“Assuming that global food demand is on the rise, restricting crop usage to traditional low-yield methods would also require at least one of the following: the world population to decrease, either voluntarily or as a result of mass starvations; or the conversion of forest land into crop land. It is thus argued that high-yield techniques are ultimately saving ecosystems from destruction.”  (Angelsen, A., and D. Kaimowitz. 2001. “The Role of Agricultural Technologies in Tropical Deforestation.” Agricultural Technologies and Tropical Deforestation at the Wayback Machine (archived September 29, 2005). CABI Publishing, New York.

That’s all well and good, but Borlaug’s work has resulted in a big-time industry in genetically modified organisms, ultimately dumping much of the GMO criticism directly on Dr. Borlaug.

According to Wikipedia:

“Throughout his years of research, Borlaug’s programs often faced opposition by people who consider genetic crossbreeding to be unnatural or to have negative effects. Borlaug’s work has been criticized for bringing large-scale monoculture, input-intensive farming techniques to countries that had previously relied on subsistence farming. These farming techniques reap large profits for U.S. agribusiness and agrochemical corporations such as Monsanto Company and have been criticized for widening social inequality in the countries owing to uneven food distribution while forcing a capitalist agenda of U.S. corporations onto countries that had undergone land reform.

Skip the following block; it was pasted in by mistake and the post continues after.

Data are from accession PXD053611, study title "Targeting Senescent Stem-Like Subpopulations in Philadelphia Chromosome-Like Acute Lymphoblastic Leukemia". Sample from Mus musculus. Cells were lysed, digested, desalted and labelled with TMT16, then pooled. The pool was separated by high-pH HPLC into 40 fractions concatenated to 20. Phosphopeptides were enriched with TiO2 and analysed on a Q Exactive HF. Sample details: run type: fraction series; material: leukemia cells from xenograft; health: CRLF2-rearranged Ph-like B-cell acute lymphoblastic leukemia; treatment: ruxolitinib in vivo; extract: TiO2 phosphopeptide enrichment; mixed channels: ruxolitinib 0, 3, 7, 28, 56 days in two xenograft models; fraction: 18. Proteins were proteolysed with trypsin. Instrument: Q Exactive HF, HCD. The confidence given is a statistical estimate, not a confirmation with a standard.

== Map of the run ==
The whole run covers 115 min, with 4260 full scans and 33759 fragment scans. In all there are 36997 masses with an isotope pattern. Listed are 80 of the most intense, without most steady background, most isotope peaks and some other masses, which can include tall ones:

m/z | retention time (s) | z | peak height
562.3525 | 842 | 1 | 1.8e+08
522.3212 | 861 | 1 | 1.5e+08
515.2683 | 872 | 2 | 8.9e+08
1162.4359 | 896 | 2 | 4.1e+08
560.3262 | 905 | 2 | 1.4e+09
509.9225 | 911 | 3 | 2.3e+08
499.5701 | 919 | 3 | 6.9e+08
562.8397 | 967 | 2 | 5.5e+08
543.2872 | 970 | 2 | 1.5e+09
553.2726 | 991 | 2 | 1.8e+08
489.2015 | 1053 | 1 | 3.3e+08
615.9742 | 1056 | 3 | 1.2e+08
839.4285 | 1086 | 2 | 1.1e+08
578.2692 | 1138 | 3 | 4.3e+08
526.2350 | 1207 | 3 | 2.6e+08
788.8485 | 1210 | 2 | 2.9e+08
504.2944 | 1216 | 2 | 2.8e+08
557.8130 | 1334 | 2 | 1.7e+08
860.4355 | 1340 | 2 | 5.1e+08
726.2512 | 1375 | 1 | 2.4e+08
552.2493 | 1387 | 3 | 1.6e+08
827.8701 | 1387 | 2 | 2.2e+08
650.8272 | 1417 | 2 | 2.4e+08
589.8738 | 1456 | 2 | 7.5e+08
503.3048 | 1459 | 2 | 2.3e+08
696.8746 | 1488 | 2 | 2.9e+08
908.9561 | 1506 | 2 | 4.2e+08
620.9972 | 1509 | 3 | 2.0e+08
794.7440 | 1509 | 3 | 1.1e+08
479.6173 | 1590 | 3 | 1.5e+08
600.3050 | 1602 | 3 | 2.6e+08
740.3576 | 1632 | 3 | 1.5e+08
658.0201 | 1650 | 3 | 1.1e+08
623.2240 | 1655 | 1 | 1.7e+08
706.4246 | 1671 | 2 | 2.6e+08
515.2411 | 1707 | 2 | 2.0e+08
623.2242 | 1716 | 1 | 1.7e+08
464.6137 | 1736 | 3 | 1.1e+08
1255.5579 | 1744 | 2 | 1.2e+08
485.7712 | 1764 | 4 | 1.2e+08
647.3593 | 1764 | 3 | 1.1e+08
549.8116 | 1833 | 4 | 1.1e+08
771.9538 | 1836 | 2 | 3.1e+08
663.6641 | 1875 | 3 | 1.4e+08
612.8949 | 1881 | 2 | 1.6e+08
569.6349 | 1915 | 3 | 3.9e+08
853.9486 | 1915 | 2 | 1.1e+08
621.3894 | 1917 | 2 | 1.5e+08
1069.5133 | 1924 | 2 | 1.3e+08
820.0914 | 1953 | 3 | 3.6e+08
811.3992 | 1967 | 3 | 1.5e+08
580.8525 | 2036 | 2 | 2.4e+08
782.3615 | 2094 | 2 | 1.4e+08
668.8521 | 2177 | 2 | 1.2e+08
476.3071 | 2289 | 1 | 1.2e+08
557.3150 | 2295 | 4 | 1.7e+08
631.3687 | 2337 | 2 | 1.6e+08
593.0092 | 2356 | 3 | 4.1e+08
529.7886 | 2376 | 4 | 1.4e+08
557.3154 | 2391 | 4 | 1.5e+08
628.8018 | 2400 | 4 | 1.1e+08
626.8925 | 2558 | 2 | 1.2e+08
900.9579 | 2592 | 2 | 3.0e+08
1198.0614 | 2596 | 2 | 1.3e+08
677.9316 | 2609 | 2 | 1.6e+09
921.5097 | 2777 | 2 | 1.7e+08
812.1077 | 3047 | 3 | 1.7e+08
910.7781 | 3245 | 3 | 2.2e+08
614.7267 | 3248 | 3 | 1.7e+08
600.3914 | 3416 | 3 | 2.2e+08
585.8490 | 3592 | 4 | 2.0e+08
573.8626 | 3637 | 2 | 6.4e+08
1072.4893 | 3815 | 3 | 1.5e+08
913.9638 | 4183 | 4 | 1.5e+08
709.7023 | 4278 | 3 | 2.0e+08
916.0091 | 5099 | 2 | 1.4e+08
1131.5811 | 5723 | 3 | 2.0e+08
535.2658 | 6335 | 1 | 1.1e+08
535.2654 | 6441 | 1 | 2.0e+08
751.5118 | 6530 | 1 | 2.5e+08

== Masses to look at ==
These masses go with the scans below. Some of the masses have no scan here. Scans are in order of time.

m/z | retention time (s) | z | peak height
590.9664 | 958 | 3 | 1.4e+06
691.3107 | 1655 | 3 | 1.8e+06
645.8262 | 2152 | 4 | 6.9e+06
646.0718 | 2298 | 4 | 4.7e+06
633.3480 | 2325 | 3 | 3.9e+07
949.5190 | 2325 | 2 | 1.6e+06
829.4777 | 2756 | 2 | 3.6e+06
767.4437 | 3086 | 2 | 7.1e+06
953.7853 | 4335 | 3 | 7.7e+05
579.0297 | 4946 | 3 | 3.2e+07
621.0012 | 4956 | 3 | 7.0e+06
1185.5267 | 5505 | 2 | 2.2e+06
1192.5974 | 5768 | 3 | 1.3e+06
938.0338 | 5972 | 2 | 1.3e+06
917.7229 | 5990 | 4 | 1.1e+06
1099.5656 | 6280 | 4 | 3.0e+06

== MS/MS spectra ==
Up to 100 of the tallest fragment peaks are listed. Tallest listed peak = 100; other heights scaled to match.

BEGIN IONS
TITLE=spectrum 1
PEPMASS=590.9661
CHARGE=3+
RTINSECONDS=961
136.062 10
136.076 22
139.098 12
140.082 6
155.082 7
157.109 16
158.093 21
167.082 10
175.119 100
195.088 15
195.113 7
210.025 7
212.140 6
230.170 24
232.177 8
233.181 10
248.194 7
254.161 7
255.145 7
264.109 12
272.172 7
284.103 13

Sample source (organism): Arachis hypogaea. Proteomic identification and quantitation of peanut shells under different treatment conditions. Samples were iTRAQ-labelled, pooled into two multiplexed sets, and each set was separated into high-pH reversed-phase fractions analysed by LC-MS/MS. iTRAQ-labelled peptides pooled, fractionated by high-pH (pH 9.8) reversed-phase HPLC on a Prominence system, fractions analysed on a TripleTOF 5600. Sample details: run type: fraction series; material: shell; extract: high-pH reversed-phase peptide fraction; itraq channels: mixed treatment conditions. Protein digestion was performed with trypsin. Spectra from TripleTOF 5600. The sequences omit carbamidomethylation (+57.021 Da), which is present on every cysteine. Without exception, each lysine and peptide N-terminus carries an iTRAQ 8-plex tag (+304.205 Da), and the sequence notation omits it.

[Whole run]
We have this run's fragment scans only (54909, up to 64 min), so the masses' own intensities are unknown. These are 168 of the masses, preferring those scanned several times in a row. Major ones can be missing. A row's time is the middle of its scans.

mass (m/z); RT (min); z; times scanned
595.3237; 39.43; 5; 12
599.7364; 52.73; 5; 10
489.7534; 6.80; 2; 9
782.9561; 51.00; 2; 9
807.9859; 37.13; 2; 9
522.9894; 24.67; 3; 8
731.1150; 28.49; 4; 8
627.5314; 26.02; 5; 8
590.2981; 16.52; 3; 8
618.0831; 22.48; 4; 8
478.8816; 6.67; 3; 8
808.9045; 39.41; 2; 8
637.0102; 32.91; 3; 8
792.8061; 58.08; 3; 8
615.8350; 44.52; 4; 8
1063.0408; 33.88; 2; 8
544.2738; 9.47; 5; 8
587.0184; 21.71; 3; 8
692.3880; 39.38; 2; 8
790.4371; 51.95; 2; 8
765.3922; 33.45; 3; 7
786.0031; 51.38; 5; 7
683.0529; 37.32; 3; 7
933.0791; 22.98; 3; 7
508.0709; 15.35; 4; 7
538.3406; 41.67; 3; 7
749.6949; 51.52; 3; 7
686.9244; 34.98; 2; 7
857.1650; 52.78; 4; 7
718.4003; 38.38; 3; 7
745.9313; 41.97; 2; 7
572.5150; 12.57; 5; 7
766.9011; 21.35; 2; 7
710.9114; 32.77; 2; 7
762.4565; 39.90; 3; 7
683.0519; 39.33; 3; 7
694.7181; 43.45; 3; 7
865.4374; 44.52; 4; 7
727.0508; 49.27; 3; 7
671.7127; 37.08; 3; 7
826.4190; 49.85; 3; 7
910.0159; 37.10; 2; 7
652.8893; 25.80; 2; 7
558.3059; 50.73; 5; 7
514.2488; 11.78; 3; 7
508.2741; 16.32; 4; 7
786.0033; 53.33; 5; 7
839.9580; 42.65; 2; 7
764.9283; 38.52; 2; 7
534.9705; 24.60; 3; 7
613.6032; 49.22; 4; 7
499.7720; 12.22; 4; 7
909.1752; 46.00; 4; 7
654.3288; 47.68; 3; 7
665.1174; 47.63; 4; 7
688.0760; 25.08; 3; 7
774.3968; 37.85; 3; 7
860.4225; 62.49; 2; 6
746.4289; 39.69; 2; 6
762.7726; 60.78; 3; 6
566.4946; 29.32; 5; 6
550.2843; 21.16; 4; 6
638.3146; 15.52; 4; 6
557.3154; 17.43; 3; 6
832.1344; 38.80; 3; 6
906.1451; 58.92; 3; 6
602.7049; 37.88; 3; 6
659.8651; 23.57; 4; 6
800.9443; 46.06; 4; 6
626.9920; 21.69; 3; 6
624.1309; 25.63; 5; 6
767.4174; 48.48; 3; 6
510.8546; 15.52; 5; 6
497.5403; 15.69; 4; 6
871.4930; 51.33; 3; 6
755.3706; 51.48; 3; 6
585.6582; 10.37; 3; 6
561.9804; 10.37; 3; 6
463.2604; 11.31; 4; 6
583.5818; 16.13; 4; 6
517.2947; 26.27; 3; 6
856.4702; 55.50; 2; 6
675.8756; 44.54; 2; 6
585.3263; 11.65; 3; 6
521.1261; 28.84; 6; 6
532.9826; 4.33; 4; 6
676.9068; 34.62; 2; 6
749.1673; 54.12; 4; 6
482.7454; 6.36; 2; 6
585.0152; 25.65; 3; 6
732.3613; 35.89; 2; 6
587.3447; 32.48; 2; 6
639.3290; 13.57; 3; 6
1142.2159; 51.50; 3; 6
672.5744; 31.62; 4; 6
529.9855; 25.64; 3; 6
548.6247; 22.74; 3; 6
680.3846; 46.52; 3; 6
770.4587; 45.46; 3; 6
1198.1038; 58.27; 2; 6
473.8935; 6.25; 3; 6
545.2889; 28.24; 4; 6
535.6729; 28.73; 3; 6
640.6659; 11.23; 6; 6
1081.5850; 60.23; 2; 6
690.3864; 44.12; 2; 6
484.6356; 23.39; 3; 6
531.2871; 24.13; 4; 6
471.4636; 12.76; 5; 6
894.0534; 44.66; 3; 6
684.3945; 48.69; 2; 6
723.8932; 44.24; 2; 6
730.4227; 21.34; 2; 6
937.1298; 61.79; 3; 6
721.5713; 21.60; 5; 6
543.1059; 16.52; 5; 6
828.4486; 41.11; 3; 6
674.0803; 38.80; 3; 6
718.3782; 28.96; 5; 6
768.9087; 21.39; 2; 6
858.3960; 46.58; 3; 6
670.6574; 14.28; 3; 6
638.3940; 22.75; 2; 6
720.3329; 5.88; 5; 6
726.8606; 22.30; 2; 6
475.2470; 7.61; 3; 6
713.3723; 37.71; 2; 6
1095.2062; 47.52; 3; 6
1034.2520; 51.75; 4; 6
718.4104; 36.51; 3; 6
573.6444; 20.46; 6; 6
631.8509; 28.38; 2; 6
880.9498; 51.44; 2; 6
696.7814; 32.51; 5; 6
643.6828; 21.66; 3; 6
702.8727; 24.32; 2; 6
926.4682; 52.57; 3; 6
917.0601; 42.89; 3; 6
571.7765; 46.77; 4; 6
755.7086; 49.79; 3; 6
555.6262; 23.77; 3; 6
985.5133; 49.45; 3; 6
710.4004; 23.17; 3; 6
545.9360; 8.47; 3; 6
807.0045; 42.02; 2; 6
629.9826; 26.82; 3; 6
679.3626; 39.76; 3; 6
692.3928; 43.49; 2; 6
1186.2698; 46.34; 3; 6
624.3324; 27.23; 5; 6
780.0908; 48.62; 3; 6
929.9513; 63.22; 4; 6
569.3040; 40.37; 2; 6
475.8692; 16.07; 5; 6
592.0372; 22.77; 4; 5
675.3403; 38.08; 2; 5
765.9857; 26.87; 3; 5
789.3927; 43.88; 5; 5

“Other concerns of his critics and critics of biotechnology in general include: that the construction of roads in populated third-world areas could lead to the destruction of wilderness; the crossing of genetic barriers; the inability of crops to fulfill all nutritional requirements; the decreased biodiversity from planting a small number of varieties; the environmental and economic effects of inorganic fertilizer and pesticides; the amount of herbicide sprayed on fields of herbicide-resistant crops.

“Borlaug dismissed most claims of critics, but did take certain concerns seriously. He stated that his work has been “a change in the right direction, but it has not transformed the world into a Utopia”. Of environmental lobbyists he stated, “Some of the environmental lobbyists of the Western nations are the salt of the earth, but many of them are elitists. They’ve never experienced the physical sensation of hunger. They do their lobbying from comfortable office suites in Washington or Brussels. If they lived just one month amid the misery of the developing world, as I have for fifty years, they’d be crying out for tractors and fertilizer and irrigation canals and be outraged that fashionable elitists back home were trying to deny them these things”.

IMG_8360 faa stampSo we are back to Monsanto. I’m not naïve enough to think that Monsanto doesn’t want money, and they think they have found a way to make significant amounts of it. I’m also not naïve enough to think that companies (and extraordinarily rich people) are going to do the right thing just because. Life doesn’t work that way, which is why governments need to step in to control things.